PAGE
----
"Beauty is in the eye
of the beholder"
By taking the time to engage with nature we can design solutions that suit our particular situation.
This icon for this design principle represents a person ‘becoming’ a tree. In observing nature it is important to take different perspectives to help understand what is going on with the various elements in the system. The proverb “Beauty is in the eye of the beholder” reminds us that we place our own values on what we observe, yet in nature, there is no right or wrong, only different.
The evening parade
This rooster (Sir William) rocks his role on the farm, we love what he brings to his job. He tries to keep the flock together for safety, is protective, calls the hens to good sources of food, and he lets the hens feed first – or responds well to being reminded if he forgets to do that. He relates well to us, works with us to lead the hens in for the night, and ushers them into the pen.
Photo by David Arnold, Murrnong Permaculture on Taungurung Country, Violet Town, Victoria, Australia.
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Observe and Interact examples from previous Permaculture Calendars
Hands and minds moulding the future
Bob Mud runs the Earth Arts stall at Northey St City Farm, using locally sourced earth based materials combined with recycled materials. People of any age are free to join in with monetary donations optional. Bob says ‘No lessons, no training, not directed, just do – others join in.’ Improvisation, exploring with curiosity, and free play (self-directed learning) have been neglected parts of education in our modern school based societies.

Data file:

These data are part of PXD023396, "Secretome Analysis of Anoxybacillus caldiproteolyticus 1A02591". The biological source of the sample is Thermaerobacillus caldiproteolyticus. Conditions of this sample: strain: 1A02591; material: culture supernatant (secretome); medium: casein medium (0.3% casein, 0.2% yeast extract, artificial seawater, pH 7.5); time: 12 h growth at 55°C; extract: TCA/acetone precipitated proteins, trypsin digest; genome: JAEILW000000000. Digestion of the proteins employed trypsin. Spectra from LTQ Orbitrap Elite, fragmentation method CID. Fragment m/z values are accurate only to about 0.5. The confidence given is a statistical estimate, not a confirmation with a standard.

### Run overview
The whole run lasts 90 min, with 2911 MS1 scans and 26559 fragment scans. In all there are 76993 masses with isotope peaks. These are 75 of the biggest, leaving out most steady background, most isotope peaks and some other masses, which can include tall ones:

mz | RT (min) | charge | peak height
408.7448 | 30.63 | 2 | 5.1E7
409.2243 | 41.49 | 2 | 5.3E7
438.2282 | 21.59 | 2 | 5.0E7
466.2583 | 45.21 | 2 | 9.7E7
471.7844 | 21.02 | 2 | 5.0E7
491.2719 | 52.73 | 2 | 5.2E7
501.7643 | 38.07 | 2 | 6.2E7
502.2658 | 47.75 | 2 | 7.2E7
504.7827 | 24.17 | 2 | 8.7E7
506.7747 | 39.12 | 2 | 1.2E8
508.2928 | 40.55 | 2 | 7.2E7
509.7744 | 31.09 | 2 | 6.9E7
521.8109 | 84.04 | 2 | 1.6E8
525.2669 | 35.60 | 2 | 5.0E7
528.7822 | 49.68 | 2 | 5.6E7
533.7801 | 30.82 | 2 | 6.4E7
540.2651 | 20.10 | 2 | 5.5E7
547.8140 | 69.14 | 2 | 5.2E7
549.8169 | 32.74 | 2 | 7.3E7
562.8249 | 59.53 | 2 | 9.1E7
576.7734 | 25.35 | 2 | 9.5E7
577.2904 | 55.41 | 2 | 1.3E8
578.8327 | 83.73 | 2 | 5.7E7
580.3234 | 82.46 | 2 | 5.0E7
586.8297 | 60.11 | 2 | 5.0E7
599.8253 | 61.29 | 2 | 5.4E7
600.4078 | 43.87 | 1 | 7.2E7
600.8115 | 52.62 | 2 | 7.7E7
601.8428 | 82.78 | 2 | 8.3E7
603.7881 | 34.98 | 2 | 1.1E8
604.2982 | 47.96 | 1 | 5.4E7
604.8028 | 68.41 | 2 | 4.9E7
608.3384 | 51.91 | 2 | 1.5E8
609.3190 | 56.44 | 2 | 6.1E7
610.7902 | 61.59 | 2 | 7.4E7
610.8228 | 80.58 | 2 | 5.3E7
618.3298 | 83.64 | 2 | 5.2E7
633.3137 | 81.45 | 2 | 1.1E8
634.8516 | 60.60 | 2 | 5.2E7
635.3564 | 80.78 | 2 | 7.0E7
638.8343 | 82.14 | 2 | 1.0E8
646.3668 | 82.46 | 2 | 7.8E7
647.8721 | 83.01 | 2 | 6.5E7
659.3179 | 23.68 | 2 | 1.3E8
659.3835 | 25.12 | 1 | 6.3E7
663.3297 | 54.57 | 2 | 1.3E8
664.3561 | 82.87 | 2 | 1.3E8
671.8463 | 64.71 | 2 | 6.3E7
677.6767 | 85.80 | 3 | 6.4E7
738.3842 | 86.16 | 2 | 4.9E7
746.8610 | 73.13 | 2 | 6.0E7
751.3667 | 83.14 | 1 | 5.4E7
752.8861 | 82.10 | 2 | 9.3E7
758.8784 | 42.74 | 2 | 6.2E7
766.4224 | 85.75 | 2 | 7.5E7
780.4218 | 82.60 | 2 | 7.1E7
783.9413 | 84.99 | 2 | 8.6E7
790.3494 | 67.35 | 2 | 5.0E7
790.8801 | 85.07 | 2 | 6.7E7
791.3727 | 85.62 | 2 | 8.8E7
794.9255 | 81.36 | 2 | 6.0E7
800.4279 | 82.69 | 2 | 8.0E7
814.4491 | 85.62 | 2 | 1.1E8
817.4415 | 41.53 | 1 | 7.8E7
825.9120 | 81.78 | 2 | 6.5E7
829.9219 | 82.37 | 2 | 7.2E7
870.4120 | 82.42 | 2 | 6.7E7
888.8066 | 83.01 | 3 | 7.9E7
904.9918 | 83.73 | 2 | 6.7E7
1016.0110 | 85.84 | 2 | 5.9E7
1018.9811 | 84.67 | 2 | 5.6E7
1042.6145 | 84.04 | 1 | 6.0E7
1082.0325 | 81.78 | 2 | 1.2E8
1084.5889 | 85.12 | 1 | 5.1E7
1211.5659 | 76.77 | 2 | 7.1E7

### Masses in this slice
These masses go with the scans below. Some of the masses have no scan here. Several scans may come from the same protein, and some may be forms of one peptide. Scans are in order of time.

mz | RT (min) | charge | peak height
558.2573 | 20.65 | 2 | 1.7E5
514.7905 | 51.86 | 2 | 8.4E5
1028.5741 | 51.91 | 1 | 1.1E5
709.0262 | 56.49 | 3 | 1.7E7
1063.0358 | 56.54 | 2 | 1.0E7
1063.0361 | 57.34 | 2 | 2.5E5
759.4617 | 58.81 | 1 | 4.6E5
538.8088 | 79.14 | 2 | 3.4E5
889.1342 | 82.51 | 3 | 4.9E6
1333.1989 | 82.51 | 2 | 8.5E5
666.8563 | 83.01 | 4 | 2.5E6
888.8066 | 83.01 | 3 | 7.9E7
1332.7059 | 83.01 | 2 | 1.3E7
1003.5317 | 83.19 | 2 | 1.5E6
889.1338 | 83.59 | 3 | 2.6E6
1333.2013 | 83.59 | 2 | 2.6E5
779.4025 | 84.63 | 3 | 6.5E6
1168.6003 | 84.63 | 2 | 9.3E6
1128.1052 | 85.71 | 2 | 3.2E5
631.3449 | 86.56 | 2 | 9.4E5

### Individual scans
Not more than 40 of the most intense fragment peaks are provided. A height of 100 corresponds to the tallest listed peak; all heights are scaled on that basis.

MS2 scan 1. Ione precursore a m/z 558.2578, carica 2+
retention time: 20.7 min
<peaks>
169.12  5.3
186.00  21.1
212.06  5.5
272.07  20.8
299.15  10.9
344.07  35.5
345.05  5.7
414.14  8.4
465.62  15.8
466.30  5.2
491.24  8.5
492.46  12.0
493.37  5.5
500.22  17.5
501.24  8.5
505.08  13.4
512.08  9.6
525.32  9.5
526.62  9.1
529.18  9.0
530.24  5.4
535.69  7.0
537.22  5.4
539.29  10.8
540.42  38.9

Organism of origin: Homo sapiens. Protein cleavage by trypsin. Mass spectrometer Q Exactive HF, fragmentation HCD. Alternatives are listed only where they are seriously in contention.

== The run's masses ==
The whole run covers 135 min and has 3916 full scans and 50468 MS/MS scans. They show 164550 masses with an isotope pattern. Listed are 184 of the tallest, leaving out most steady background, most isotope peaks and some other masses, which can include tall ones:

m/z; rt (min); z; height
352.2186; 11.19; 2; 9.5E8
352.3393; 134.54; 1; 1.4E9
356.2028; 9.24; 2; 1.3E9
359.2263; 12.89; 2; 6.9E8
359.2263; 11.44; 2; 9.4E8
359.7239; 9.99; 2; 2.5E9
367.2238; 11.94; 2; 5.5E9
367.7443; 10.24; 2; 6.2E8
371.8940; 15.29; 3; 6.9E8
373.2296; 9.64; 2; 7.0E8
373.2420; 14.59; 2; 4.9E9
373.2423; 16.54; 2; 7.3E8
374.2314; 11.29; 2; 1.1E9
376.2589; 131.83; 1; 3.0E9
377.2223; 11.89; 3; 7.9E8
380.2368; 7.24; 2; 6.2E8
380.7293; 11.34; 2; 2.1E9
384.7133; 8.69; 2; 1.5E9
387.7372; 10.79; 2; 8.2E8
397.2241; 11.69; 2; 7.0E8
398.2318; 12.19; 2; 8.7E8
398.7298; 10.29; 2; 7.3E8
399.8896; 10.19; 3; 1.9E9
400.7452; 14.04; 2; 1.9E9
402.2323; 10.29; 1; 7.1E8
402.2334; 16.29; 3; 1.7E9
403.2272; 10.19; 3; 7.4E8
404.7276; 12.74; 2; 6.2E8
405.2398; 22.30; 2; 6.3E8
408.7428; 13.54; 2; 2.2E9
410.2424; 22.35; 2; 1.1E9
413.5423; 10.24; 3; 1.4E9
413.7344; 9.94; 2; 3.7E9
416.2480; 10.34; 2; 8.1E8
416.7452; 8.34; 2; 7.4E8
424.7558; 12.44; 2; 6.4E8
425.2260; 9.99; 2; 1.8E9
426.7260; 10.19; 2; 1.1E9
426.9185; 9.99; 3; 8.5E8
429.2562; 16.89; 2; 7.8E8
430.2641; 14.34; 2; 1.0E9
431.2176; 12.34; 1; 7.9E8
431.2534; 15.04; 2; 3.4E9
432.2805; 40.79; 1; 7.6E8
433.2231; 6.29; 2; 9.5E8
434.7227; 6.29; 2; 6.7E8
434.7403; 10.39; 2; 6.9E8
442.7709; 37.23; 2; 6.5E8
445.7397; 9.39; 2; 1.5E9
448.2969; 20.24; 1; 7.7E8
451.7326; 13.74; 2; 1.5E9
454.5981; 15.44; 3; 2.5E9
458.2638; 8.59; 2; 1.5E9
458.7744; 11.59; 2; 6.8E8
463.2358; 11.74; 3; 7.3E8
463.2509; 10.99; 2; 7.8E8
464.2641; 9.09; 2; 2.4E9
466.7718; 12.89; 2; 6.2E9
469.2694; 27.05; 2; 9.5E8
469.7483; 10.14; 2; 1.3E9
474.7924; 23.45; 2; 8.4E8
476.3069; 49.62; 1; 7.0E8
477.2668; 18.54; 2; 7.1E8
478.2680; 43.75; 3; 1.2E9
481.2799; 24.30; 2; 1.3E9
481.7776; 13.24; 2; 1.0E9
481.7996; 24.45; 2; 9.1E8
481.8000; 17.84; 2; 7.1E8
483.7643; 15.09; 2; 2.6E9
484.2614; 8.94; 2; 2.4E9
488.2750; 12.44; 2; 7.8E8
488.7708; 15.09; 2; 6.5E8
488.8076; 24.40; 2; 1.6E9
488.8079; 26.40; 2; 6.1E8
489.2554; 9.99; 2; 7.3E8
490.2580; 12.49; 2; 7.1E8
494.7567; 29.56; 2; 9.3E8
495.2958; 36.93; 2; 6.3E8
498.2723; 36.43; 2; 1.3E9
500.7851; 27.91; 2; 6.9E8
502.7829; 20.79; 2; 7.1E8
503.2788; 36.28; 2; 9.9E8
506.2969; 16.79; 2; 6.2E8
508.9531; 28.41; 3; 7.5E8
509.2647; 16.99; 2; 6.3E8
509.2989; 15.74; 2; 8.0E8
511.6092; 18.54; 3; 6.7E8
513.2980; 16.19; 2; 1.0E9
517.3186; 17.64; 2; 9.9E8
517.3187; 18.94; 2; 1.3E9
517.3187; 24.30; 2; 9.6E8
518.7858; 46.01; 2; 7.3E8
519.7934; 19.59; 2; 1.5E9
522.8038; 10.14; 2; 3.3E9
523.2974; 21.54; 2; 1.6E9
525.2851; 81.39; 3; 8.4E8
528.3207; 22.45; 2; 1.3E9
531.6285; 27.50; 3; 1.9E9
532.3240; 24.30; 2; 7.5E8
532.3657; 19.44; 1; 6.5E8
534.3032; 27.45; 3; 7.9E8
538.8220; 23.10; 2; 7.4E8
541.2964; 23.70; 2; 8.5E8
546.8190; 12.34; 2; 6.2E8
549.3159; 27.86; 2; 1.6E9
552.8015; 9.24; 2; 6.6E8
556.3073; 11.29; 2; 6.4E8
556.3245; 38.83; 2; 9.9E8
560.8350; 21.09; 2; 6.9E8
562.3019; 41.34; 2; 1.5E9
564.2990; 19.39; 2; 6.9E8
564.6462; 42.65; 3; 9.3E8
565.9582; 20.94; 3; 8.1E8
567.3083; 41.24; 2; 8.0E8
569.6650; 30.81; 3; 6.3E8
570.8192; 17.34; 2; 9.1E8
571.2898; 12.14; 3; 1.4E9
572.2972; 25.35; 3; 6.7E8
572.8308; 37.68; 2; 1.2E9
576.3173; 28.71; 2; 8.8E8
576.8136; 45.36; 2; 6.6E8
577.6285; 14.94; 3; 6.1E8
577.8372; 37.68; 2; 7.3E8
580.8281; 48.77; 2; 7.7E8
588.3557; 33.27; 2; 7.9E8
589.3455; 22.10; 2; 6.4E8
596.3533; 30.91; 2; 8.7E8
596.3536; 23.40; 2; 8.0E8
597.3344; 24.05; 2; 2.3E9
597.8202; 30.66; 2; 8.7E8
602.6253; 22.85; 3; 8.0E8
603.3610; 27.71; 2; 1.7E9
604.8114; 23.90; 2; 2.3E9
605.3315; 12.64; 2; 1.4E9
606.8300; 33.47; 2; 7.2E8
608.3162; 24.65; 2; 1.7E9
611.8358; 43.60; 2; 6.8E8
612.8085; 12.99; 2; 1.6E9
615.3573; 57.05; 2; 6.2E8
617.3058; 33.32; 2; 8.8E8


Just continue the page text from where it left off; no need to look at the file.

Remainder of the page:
Photo taken by Richard Telford at Northey Street City Farm, Windsor, Queensland, Australia.
Guardian of the flock
Shanti and four alpacas protect these pastured laying hens from foxes and wedge-tailed eagles. Shepherd dog breeds such as Maremma are the result of thousands of years of working relationships with human shepherds. Alex and Kali (humans) can move the chickens for fresh pasture and regeneration, without protective fencing. Strong beneficial relationships between species become possible when we take the time to deeply observe and interact.Photo taken by Alejandro Corona at Abundance Farm - in Raglan, Victoria, Australia
The wonder of transformation
“On this morning, while 5 year old Torsten was out feeding the animals before school, he noticed a dragonfly nymph on a grass stalk by the pond. He gently put his finger in front of it and it climbed on. Mesmerised, he watched as the wings unfolded and dried. When they began to vibrate he held his hand up and, in its own time, the dragonfly flew off. He showed sensitivity and considered self control to engage with this beautiful metamorphosis without hindering the process.” – Sandi